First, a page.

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Using Design Tokens in CSS


Design tokens provide a way to create representations of design assets like colors, fonts, spacing, animations, assets, etc., for styling and building cross-platform user interfaces.

One of the challenges with cross-platform product development is that operating systems use different style properties and formats to represent the same data. For example, the following code represents the same colors on different platforms:

  • HEX (CSS): FCC821
  • RGB (CSS): rgb(252, 200, 33)
  • RGBA (CSS): rgba(252, 200, 33, 1)
  • LCH (CSS): lch(83.525%, 53.373%, 83.39%)
  • Octal (Android/Flutter): 77144041

Instead of using these individual properties, designers and engineers reference a token like color.palette.primary representing all four color codes. The color will always be the same regardless of the platform or programming language.

Organizations use these design tokens to create a single point of truth for design-related assets and to create a file that can be shared across the organization so that everyone, whether working on a website or app or a micro front end for an enterprise module can use the same design vocabulary and creating a standard look for all.

Creating the tokens #

There is no standard way to create design tokens. The Design Tokens Community Group is as close to an industry consensus as there currently is in this space and the Design Tokens Format Module community report is as close as a specification. That means that we'll have to select one of the current alternatives to create our tokens.

Style Dictionary #

Style Dictionary creates styles for multiple platforms from a single source document. It is also extensible enabling future customizations to work in the projects we are working on like inserting the converted tokens into a WordPress theme's theme.json file.

So, technically, we could build the design tokens by hand directly in CSS in a similar way to building CSS custom properties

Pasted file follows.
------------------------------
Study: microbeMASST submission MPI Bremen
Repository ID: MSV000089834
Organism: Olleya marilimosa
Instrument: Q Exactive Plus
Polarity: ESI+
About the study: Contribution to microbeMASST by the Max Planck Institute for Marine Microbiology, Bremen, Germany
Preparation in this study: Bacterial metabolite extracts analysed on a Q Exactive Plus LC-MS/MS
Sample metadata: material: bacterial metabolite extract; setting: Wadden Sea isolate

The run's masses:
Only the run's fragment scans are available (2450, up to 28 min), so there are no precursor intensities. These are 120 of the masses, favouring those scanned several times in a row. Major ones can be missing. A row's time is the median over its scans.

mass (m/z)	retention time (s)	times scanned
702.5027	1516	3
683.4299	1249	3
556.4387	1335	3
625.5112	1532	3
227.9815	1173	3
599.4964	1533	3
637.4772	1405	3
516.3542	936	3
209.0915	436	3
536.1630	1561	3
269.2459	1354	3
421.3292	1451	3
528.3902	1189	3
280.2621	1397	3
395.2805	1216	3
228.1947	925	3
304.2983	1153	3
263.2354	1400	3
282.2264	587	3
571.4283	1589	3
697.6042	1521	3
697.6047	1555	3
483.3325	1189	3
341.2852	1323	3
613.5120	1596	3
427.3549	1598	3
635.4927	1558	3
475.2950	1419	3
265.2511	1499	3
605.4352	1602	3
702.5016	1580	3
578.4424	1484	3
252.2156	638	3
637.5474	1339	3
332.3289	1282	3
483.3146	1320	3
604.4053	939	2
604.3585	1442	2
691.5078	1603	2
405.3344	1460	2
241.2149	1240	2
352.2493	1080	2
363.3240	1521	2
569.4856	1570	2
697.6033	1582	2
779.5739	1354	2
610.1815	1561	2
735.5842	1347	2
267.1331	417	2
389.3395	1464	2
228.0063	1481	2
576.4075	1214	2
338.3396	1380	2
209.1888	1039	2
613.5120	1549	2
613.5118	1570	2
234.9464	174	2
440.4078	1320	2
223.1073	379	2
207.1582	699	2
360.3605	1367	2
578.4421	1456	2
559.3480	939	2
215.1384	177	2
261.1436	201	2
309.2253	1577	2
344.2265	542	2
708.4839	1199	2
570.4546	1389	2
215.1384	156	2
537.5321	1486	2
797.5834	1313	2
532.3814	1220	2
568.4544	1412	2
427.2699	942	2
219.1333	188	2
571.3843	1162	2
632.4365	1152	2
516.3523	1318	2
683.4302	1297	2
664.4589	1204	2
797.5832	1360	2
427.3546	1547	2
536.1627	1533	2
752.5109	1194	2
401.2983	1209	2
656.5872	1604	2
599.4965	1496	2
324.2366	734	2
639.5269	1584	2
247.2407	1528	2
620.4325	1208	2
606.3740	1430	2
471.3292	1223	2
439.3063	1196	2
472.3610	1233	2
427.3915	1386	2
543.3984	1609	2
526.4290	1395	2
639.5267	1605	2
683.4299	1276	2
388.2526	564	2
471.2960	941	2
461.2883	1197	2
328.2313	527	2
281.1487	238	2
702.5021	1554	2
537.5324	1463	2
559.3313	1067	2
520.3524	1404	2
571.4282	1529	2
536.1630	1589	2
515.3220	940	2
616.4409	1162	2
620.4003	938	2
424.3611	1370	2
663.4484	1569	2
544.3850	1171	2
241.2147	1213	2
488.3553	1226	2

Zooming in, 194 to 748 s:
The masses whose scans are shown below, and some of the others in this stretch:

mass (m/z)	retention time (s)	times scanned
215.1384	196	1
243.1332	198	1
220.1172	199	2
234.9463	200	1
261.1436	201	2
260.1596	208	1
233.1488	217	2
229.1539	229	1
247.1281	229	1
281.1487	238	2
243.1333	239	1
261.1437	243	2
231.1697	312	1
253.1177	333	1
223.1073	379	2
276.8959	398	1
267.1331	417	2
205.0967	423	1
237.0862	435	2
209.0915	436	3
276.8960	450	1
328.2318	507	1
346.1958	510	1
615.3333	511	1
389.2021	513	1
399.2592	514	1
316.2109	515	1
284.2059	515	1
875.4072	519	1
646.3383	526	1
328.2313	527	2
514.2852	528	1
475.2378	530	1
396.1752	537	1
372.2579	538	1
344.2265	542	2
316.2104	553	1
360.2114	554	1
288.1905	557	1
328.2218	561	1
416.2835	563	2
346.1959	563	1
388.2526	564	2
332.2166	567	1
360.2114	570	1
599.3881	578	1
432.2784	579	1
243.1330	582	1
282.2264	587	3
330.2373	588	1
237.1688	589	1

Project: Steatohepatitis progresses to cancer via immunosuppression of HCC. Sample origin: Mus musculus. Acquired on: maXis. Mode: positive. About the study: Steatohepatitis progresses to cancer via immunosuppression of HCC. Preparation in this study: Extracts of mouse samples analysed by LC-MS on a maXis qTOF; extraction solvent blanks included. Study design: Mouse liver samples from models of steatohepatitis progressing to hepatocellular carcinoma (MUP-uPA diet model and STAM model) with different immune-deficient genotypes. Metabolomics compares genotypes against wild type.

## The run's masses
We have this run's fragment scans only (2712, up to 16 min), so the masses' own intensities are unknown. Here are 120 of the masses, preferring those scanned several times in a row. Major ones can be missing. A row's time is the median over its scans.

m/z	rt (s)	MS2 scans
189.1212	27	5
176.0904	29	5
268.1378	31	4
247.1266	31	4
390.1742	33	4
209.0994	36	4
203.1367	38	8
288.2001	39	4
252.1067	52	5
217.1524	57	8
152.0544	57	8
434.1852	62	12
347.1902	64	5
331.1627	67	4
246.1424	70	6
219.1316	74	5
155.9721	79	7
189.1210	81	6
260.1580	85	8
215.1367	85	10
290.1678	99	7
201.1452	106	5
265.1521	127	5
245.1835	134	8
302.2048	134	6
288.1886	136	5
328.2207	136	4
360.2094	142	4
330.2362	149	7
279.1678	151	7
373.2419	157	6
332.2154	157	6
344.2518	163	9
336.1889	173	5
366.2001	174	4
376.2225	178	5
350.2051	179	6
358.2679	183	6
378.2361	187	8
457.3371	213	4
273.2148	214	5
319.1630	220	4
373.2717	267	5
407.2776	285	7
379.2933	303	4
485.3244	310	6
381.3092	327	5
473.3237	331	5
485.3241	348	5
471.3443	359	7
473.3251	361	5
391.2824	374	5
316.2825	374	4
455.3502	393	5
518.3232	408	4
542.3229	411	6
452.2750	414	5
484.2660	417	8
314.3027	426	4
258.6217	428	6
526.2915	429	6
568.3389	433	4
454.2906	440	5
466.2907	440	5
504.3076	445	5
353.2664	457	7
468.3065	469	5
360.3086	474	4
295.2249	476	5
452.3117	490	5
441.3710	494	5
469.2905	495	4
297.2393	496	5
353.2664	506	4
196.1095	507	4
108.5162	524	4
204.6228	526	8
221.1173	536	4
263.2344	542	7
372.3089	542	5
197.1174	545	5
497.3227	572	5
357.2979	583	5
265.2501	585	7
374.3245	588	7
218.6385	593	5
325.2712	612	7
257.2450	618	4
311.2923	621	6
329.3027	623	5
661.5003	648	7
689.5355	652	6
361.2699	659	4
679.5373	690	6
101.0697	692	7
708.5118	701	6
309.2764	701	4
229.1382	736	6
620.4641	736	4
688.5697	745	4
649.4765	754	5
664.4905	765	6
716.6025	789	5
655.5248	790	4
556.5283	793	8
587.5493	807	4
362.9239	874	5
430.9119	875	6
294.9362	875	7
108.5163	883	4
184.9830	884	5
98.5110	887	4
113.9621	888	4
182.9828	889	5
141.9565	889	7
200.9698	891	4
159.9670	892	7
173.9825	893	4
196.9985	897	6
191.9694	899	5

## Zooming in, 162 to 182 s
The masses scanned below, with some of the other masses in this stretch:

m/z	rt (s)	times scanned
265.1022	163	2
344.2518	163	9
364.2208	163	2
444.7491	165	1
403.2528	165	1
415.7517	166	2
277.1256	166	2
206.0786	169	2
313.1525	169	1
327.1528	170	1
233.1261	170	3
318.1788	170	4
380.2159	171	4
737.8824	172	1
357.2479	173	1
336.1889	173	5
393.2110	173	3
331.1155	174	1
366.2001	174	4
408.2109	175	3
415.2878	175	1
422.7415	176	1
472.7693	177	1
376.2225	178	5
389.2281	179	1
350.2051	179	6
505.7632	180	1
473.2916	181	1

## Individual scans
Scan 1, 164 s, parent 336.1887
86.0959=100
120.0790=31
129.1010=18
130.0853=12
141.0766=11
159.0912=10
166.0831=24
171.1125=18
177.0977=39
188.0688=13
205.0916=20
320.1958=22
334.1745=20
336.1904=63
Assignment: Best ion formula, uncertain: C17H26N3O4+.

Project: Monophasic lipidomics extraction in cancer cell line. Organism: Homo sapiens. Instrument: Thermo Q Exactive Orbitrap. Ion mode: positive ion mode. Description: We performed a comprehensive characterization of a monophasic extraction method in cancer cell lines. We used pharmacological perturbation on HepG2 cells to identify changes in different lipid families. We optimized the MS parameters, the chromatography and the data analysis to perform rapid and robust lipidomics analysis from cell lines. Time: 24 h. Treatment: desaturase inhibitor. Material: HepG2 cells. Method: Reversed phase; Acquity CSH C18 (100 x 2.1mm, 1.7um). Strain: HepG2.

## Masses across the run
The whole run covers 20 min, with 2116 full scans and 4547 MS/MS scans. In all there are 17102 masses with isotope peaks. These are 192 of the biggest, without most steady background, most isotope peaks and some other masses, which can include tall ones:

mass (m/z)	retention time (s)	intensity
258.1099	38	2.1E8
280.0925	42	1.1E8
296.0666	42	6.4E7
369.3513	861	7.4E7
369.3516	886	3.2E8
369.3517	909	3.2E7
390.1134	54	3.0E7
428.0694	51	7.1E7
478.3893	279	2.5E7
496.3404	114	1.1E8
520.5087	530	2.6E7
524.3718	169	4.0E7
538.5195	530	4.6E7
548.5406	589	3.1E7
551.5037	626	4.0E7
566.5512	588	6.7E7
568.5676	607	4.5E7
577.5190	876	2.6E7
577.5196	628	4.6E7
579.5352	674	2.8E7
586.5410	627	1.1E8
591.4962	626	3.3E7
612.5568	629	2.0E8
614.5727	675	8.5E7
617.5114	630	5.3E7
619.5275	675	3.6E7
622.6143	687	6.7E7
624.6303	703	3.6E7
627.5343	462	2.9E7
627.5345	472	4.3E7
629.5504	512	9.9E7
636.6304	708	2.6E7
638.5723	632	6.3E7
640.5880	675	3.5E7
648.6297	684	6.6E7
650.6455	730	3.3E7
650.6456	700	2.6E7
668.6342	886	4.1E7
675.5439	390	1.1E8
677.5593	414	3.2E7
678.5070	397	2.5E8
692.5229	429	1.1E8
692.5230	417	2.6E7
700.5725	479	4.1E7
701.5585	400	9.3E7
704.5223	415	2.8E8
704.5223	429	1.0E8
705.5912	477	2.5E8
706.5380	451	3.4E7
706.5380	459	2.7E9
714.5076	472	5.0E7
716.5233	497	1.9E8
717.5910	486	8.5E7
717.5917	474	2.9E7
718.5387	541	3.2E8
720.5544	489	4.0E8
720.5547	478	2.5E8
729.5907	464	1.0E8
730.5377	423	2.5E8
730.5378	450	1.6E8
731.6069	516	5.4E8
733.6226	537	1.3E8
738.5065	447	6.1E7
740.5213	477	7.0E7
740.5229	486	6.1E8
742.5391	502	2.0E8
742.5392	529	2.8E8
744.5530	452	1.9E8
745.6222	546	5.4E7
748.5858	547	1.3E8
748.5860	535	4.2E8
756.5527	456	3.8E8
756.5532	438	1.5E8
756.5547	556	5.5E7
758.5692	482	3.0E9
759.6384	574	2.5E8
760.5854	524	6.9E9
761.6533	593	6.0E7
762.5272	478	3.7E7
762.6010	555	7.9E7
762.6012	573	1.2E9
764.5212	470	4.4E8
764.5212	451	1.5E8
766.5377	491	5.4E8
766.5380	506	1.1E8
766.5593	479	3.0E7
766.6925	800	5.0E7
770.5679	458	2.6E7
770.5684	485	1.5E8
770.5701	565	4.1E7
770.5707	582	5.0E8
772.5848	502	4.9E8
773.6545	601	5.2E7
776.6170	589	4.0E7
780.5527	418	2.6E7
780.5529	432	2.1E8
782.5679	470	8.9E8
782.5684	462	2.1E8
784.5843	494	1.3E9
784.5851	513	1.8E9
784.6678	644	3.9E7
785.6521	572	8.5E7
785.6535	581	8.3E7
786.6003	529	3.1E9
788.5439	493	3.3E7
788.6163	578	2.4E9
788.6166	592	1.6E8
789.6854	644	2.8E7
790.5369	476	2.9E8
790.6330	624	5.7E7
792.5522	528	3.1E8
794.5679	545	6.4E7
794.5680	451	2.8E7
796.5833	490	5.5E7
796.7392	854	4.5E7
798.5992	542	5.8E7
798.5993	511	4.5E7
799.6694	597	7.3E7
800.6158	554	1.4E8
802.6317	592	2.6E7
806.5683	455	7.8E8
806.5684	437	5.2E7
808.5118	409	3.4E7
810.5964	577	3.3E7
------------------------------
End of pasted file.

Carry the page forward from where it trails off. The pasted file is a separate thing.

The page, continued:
The main reason why I chose Style Dictionary is that it's the only format supported by the PostCSS Design Tokens plugin.

To get a basic Style Dictionary example that we can then customize follow these steps.

Install Style Dictionary as a global Node module using the -g flag. This will make the style-dictionary command available on your shell.

npm install -g style-dictionary

Once you install style-dictionary:

  1. Create a directory where you will store the design tokens
  2. Switch to the directory
  3. Run style-dictionary's initialization command with complete as the parameter
  4. Install Node dependencies
mkdir styles #1
cd styles #2
style-dictionary init complete #3
npm install #4

These commands will generate the scaffold for style-dictionary along with examples of design tokens.

The result will look something like this. I've removed details about Android and iOS to make the layout cleaner and to concentrate on CSS design tokens.

├── StyleDictionary.podspec
├── android
├── assets
│   └── fonts
│       ├── MaterialIcons-Regular.eot
│       ├── MaterialIcons-Regular.ttf
│       ├── MaterialIcons-Regular.woff
│       ├── MaterialIcons-Regular.woff2
│       ├── OpenSans-Regular.ttf
│       └── Roboto-Regular.ttf
├── config.json
├── ios
├── package.json
└── tokens
    ├── asset
    │   └── font.json
    ├── color
    │   ├── background.json
    │   ├── base.json
    │   ├── border.json
    │   ├── brand.json
    │   ├── chart.json
    │   └── font.json
    ├── content
    │   └── icon.json
    ├── font.json
    ├── size
    │   ├── font.json
    │   ├── icon.json
    │   └── padding.json
    └── time.json